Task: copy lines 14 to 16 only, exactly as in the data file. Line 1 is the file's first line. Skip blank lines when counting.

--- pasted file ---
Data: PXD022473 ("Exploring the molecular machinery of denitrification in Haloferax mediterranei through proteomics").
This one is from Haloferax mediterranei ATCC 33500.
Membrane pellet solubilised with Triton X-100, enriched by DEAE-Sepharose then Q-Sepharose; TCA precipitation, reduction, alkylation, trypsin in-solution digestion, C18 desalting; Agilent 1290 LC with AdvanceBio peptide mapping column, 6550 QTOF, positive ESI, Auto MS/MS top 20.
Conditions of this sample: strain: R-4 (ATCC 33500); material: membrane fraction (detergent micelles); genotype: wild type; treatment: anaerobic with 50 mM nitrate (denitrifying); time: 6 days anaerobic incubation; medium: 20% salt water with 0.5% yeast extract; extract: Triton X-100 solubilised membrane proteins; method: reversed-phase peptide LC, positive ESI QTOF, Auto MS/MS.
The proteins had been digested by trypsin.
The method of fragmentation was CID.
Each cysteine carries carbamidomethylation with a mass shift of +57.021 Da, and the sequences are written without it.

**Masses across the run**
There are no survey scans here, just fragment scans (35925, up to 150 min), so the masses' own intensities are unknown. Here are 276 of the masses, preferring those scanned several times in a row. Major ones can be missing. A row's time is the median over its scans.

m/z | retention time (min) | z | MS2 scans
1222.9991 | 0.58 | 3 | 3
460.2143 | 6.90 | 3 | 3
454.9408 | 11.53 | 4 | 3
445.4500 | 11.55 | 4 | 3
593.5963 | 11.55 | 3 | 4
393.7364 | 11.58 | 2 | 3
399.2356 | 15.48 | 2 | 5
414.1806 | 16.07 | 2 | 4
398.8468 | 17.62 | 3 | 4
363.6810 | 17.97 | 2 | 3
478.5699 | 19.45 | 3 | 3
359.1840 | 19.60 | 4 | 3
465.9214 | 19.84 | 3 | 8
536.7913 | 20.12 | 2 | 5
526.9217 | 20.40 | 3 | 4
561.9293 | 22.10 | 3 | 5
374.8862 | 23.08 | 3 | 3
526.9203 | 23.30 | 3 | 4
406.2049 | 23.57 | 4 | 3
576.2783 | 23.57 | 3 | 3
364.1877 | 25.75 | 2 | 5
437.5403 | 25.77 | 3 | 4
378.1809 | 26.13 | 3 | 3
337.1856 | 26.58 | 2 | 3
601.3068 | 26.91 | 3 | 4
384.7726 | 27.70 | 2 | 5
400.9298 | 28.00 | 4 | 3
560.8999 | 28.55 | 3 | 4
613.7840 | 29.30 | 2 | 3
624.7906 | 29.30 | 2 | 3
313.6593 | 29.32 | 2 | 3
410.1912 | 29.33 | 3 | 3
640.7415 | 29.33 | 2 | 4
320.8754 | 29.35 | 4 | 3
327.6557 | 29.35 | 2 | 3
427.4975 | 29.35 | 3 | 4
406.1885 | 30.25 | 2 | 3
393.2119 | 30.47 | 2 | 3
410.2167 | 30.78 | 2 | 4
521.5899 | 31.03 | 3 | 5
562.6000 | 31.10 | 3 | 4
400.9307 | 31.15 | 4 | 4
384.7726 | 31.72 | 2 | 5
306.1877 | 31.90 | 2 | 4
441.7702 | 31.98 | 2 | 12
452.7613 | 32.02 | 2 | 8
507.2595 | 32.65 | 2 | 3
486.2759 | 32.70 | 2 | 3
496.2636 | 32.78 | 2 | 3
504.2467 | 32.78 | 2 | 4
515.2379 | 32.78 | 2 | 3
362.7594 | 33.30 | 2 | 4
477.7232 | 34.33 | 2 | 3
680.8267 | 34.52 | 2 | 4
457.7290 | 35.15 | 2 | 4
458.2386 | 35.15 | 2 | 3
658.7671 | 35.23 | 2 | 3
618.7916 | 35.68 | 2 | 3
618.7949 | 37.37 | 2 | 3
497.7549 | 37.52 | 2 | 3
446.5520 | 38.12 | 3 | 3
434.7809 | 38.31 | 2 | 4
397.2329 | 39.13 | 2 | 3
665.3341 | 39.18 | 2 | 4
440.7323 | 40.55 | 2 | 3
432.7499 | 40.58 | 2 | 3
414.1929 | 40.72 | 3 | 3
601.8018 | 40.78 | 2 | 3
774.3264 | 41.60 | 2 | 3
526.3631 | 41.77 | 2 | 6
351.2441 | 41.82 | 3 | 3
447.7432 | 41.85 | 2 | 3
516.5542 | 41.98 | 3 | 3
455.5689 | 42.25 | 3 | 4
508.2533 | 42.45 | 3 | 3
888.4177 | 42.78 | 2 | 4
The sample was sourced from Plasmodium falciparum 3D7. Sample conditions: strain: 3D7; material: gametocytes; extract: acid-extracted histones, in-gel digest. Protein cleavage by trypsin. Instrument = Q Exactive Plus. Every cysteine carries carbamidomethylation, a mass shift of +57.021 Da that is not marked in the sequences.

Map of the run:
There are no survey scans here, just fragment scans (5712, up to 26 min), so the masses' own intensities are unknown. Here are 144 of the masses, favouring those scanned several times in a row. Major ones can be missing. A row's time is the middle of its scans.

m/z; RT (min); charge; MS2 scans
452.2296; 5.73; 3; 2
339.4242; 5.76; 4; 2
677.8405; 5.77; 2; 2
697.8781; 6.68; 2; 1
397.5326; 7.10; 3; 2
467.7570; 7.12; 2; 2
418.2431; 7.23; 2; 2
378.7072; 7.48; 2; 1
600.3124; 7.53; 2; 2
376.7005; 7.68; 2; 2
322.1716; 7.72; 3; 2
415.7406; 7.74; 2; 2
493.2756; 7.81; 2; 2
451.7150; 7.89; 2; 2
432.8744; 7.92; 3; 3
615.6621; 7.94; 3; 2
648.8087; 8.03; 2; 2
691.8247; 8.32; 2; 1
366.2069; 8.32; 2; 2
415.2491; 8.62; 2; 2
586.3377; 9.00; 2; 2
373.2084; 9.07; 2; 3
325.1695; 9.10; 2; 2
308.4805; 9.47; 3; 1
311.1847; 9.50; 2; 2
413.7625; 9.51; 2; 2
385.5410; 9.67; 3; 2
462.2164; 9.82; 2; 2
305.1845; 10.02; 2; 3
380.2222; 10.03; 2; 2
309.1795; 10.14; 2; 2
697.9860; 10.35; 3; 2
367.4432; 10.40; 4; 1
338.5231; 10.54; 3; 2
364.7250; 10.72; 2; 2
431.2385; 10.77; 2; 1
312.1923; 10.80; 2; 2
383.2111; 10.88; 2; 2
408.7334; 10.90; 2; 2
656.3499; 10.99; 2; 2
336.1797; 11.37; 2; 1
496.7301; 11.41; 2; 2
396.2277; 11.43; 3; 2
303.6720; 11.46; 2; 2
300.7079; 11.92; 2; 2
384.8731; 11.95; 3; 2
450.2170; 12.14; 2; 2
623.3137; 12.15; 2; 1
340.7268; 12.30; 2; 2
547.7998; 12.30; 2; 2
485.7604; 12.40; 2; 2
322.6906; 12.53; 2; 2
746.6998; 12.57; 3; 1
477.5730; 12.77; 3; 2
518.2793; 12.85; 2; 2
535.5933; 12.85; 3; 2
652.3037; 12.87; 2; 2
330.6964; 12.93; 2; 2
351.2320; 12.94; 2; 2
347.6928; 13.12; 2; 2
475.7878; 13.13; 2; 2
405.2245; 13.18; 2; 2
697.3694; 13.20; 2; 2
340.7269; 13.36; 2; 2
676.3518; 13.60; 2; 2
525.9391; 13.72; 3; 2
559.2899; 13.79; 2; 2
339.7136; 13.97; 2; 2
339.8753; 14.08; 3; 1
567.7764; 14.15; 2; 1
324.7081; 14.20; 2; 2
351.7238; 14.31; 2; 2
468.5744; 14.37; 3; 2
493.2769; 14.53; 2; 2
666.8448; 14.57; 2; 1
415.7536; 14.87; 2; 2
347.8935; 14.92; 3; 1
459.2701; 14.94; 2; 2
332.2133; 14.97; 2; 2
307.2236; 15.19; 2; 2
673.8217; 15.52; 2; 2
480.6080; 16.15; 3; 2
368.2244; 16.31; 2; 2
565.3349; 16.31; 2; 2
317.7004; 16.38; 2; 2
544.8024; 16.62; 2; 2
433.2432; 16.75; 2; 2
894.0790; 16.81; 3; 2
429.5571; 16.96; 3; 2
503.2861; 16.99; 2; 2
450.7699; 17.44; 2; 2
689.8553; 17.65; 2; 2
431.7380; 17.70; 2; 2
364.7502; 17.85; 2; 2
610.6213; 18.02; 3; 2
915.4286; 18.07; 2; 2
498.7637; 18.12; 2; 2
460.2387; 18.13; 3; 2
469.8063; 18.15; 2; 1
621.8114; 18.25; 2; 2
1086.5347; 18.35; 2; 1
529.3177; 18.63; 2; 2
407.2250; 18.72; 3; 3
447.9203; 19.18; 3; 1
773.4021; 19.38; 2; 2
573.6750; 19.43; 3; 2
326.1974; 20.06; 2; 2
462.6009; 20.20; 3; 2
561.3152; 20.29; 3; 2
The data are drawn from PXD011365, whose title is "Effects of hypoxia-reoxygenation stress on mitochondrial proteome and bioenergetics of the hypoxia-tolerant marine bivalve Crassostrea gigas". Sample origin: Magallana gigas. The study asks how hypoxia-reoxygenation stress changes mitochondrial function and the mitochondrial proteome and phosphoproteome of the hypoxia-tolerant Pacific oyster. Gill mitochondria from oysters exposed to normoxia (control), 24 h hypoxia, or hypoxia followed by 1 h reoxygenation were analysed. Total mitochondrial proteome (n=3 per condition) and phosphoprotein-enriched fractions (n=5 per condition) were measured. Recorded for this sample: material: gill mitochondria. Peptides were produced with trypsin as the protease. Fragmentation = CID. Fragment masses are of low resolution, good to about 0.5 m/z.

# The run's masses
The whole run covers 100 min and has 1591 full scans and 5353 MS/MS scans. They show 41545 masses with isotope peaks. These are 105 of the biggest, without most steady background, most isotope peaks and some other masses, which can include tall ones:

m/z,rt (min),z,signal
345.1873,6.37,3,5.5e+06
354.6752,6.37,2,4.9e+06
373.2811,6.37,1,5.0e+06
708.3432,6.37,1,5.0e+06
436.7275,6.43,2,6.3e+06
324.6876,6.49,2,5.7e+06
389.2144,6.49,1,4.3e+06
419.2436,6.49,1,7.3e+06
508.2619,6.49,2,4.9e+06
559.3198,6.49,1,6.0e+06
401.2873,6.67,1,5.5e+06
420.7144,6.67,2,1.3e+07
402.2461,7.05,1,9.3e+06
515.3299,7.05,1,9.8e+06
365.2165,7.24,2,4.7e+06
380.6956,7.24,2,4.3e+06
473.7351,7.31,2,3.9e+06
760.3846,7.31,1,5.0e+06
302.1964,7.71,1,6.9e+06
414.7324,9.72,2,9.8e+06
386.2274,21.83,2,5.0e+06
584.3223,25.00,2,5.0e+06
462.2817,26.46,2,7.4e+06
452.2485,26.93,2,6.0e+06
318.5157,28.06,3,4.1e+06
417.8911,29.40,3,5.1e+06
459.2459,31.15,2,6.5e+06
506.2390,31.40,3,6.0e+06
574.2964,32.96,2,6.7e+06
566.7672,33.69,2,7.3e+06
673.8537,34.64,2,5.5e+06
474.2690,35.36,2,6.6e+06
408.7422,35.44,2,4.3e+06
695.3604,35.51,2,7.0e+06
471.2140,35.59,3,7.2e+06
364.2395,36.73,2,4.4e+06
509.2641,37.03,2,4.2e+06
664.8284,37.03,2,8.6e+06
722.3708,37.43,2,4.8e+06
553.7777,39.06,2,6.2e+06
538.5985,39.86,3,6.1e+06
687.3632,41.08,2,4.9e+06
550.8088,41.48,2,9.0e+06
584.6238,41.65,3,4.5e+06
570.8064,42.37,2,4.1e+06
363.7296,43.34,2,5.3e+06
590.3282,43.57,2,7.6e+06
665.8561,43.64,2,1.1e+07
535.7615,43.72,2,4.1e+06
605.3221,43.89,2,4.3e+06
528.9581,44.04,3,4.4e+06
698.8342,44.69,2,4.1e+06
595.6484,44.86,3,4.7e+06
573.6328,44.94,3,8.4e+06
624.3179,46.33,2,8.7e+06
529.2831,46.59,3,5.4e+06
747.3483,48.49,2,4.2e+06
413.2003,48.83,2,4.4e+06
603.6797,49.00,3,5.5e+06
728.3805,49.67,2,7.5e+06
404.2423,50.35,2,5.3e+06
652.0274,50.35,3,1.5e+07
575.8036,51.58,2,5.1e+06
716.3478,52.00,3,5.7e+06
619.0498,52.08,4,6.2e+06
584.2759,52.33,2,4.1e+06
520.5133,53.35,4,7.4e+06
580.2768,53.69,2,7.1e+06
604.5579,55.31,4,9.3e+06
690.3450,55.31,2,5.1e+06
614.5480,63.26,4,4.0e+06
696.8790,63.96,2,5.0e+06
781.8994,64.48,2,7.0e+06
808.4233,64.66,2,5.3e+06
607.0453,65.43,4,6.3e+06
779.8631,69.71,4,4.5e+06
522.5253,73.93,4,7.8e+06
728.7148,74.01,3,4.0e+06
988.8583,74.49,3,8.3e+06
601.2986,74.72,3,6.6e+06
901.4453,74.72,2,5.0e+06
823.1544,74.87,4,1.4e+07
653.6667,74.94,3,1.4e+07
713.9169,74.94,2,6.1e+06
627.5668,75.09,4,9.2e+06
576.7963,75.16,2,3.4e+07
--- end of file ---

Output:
445.4500 | 11.55 | 4 | 3
593.5963 | 11.55 | 3 | 4
393.7364 | 11.58 | 2 | 3